The Weekly Newspaper serving the citizens of Morenci, Mich., Fayette, Ohio, and surrounding areas.

  • Snow.2
    FIRST SNOW—Heavy, wet flakes piled deep on tree branches—and windshields—as the area received its first significant snowfall of the season. “Usually it begins with a dusting or two,” said George Isobar, Morenci’s observer for the National Weather Service, “but this time it came with a vengeance.” By the end of the day Saturday, a little over four inches of snow was on the ground. Now comes the thaw with temperatures in the 40s and 50s for three days.
  • Front.sculpt
    SKEWERS, gumdrops, and marshmallows are all that’s needed to create interesting shapes and designs for Layla McDowell Saturday at Stair District Library’s “Sculptamania!” Open House. The program featuring design games and materials is one part of a larger project funded by a $7,500 Curiosity Creates grant from Disney and the American Library Association. Additional photos are on page 7.
    Morenci marching band members took to the field Friday night dressed for Halloween during the Bulldog’s first playoff game. Morenci fans had a bit of a scare until the fourth quarter when the Bulldogs scored 30 points to leave Lenawee Christian School behind. Whiteford visits Morenci this Friday for the district championship game. From the left is Clayton Borton, Morgan Merillat and James O’Brien.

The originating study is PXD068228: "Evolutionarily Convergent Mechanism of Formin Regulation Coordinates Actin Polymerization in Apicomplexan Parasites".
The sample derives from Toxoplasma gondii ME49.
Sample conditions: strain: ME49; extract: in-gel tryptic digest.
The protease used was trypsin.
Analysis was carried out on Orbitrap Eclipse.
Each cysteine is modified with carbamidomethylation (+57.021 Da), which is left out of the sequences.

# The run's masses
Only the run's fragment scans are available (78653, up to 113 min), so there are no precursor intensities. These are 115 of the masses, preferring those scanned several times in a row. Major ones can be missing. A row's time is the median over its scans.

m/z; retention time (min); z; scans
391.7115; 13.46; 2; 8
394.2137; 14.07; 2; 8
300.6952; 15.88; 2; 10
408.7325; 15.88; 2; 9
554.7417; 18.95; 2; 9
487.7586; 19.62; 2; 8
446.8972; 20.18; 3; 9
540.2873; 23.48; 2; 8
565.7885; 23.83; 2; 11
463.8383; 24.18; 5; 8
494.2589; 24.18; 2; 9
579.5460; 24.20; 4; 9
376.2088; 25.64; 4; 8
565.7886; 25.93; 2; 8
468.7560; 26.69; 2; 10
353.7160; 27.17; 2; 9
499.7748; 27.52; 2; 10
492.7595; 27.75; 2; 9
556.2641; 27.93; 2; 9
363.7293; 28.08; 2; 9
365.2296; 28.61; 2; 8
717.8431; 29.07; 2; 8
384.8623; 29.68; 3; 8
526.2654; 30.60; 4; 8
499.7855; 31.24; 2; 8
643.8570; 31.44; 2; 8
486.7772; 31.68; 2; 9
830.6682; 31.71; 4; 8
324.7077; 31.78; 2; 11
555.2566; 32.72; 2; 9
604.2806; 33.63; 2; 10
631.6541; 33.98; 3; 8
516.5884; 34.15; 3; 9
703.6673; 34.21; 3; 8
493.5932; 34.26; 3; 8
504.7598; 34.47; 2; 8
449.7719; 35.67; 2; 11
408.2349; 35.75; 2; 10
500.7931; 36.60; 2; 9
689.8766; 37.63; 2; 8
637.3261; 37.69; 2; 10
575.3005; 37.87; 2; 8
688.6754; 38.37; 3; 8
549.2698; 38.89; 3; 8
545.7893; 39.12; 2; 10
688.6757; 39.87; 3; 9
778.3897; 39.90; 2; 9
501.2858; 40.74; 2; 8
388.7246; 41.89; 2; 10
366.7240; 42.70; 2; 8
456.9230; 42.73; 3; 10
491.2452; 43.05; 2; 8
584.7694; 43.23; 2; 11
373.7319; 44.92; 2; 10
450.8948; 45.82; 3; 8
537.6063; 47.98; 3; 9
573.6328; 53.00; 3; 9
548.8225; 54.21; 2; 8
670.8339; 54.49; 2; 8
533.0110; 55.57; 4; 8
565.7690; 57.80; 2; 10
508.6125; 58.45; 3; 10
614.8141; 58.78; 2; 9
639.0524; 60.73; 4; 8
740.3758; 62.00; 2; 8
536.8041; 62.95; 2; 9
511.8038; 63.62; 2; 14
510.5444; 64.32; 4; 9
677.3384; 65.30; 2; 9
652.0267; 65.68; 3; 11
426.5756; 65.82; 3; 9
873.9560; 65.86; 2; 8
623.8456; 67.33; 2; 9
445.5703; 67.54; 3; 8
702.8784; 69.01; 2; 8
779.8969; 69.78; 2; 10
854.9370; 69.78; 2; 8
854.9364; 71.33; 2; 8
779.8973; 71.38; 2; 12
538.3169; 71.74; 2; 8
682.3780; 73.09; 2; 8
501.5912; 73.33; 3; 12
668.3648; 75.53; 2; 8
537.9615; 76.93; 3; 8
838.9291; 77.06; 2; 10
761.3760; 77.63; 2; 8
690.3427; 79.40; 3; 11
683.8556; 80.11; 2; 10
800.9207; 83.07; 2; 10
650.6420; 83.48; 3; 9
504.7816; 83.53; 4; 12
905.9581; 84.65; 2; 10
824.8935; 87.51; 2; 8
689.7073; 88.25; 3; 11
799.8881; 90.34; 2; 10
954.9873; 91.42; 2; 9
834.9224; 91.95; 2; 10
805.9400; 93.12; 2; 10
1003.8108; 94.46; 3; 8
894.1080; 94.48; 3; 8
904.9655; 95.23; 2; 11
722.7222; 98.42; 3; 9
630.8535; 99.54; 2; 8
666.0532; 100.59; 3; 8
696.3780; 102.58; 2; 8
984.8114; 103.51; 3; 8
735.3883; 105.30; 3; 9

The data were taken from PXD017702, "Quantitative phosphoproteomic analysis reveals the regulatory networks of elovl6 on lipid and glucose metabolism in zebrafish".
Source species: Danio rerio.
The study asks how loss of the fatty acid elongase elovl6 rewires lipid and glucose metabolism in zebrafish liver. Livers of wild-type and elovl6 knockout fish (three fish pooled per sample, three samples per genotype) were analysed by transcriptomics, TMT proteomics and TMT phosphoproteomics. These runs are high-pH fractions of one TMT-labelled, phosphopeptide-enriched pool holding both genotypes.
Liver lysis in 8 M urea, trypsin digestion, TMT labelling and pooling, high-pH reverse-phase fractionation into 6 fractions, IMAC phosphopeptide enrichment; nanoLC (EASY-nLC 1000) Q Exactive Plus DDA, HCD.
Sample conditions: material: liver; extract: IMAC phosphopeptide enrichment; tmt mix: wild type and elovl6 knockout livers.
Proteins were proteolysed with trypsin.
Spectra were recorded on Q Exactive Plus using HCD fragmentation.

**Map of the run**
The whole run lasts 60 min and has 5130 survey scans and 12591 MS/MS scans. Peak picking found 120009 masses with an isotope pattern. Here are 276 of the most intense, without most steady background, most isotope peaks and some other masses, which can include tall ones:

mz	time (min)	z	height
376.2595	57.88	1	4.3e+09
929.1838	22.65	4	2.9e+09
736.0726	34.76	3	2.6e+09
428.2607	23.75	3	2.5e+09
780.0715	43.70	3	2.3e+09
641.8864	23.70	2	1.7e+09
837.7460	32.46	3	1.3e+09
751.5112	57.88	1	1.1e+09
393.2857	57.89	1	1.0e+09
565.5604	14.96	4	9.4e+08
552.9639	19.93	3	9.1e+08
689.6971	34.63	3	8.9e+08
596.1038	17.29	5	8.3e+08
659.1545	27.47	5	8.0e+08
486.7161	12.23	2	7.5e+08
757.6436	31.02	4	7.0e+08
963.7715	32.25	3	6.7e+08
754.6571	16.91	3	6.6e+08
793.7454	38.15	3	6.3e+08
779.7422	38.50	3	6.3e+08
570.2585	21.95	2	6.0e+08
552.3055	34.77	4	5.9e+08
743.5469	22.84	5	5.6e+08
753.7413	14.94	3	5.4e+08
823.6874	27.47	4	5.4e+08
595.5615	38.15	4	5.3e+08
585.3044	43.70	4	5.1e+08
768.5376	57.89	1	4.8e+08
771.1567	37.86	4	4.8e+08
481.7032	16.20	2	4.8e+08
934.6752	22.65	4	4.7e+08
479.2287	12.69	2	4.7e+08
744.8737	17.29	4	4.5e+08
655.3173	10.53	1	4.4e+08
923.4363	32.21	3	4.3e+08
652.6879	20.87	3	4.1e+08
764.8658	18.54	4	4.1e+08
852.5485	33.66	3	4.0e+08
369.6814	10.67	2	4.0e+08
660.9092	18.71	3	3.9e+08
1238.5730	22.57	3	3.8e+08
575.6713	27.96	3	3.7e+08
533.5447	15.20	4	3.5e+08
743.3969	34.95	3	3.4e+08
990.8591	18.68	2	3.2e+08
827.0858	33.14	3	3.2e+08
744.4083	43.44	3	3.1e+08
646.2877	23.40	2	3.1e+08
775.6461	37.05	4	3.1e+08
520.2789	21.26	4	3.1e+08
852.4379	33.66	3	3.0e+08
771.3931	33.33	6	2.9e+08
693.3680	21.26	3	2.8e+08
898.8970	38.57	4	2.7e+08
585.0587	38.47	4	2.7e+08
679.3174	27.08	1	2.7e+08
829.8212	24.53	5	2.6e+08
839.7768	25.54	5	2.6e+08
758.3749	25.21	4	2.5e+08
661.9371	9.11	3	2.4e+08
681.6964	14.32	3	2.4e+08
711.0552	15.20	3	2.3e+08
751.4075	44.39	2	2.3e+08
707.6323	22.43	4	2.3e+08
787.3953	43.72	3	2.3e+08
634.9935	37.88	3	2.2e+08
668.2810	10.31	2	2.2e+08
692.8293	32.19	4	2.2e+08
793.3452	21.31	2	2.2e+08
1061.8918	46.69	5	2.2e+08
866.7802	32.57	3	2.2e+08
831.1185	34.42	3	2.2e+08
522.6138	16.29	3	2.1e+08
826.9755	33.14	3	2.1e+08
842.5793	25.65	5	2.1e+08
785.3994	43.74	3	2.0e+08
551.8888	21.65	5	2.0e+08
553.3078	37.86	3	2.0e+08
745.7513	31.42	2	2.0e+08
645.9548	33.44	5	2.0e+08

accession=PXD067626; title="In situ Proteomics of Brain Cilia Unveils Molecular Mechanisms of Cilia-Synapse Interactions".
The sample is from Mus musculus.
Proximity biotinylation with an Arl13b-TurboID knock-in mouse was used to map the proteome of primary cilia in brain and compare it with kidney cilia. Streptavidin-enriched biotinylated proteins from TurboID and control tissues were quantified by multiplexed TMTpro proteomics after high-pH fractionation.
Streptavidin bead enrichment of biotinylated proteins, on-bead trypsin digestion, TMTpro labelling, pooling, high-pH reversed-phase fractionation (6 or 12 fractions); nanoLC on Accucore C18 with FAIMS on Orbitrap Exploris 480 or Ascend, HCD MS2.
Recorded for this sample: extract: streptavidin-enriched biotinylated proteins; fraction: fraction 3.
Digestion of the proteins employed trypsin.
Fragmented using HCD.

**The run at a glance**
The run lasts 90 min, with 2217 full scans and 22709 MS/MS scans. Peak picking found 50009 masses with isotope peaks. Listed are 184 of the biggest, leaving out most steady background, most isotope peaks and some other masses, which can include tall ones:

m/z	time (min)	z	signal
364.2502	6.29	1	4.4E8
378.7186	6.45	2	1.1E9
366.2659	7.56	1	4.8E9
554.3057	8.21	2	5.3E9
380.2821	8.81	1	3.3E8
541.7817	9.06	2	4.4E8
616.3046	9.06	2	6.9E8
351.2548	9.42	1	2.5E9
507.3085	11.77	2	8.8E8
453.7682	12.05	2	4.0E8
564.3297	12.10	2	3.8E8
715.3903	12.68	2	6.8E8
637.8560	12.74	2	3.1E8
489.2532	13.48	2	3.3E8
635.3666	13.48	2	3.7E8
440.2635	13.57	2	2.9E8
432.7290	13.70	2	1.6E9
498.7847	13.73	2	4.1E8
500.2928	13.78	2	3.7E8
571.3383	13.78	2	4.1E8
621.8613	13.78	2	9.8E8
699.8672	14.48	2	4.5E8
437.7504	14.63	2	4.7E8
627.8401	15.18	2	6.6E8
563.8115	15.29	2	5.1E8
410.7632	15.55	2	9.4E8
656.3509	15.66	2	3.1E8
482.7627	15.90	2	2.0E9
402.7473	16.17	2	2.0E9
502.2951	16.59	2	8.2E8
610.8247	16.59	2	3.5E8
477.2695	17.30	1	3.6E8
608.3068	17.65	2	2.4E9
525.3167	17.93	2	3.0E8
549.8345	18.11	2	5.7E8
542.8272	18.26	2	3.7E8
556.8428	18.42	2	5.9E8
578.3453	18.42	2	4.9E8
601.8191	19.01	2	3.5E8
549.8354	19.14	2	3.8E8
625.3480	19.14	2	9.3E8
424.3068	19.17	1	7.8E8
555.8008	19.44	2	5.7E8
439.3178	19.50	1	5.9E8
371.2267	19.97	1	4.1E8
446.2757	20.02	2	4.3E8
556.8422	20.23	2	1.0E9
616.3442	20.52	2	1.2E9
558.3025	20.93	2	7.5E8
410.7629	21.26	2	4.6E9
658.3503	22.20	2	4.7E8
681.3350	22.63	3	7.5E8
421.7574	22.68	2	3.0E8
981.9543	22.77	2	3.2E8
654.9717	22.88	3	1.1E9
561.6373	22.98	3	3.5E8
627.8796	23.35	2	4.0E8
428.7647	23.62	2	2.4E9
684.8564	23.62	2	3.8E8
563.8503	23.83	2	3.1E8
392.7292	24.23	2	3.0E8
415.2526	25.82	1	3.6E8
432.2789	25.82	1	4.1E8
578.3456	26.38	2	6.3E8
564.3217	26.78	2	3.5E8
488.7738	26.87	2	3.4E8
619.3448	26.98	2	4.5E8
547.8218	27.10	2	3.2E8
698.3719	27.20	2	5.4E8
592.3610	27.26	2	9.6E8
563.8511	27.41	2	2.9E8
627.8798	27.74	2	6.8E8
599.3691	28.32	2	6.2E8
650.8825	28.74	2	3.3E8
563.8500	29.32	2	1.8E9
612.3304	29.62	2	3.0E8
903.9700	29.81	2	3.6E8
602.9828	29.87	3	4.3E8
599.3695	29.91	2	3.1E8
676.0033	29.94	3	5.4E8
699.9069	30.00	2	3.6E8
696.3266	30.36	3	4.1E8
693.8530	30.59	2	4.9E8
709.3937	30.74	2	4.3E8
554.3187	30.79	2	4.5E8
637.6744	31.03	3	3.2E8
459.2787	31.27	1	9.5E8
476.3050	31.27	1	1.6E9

DNA PUZZLE—Mitchell Storrs and Wyatt Mohr tackle a puzzle representing the structure of DNA. There’s only one correct way for all the pieces to fit. It’s one of the new materials that can be used in both biology and chemistry classes, said teacher Loretta Cox.
  • Front.tar.wide
    A TRAFFIC control worker stands in the middle of Morenci’s Main Street Tuesday morning, waiting for the next flow of vehicles to be let through from the west. The dusty gravel surface was sealed with a layer of tar, leaving only the application of paint for new striping. The project was completed in conjunction with county road commission work west of Morenci.
  • Front.pull
    JUNIORS Jazmin Smith and Trevor Corkle struggle against a team from the sophomore class Friday during the annual tug of war at the Homecoming Games pep rally. Even the seniors struggled against the sophomores who won the competition. At the main course of the day, the Bulldog football team struggled against Whiteford in a homecoming loss.
    YOUNG soccer players surived a chilly morning Saturday in Morenci’s PTO league. From the left is Emma Cordts, Wayne Corser, Carter and Levi Seitz, Briella York and Drew Joughin. Two more weeks of soccer remain for this season.
  • Front.ropes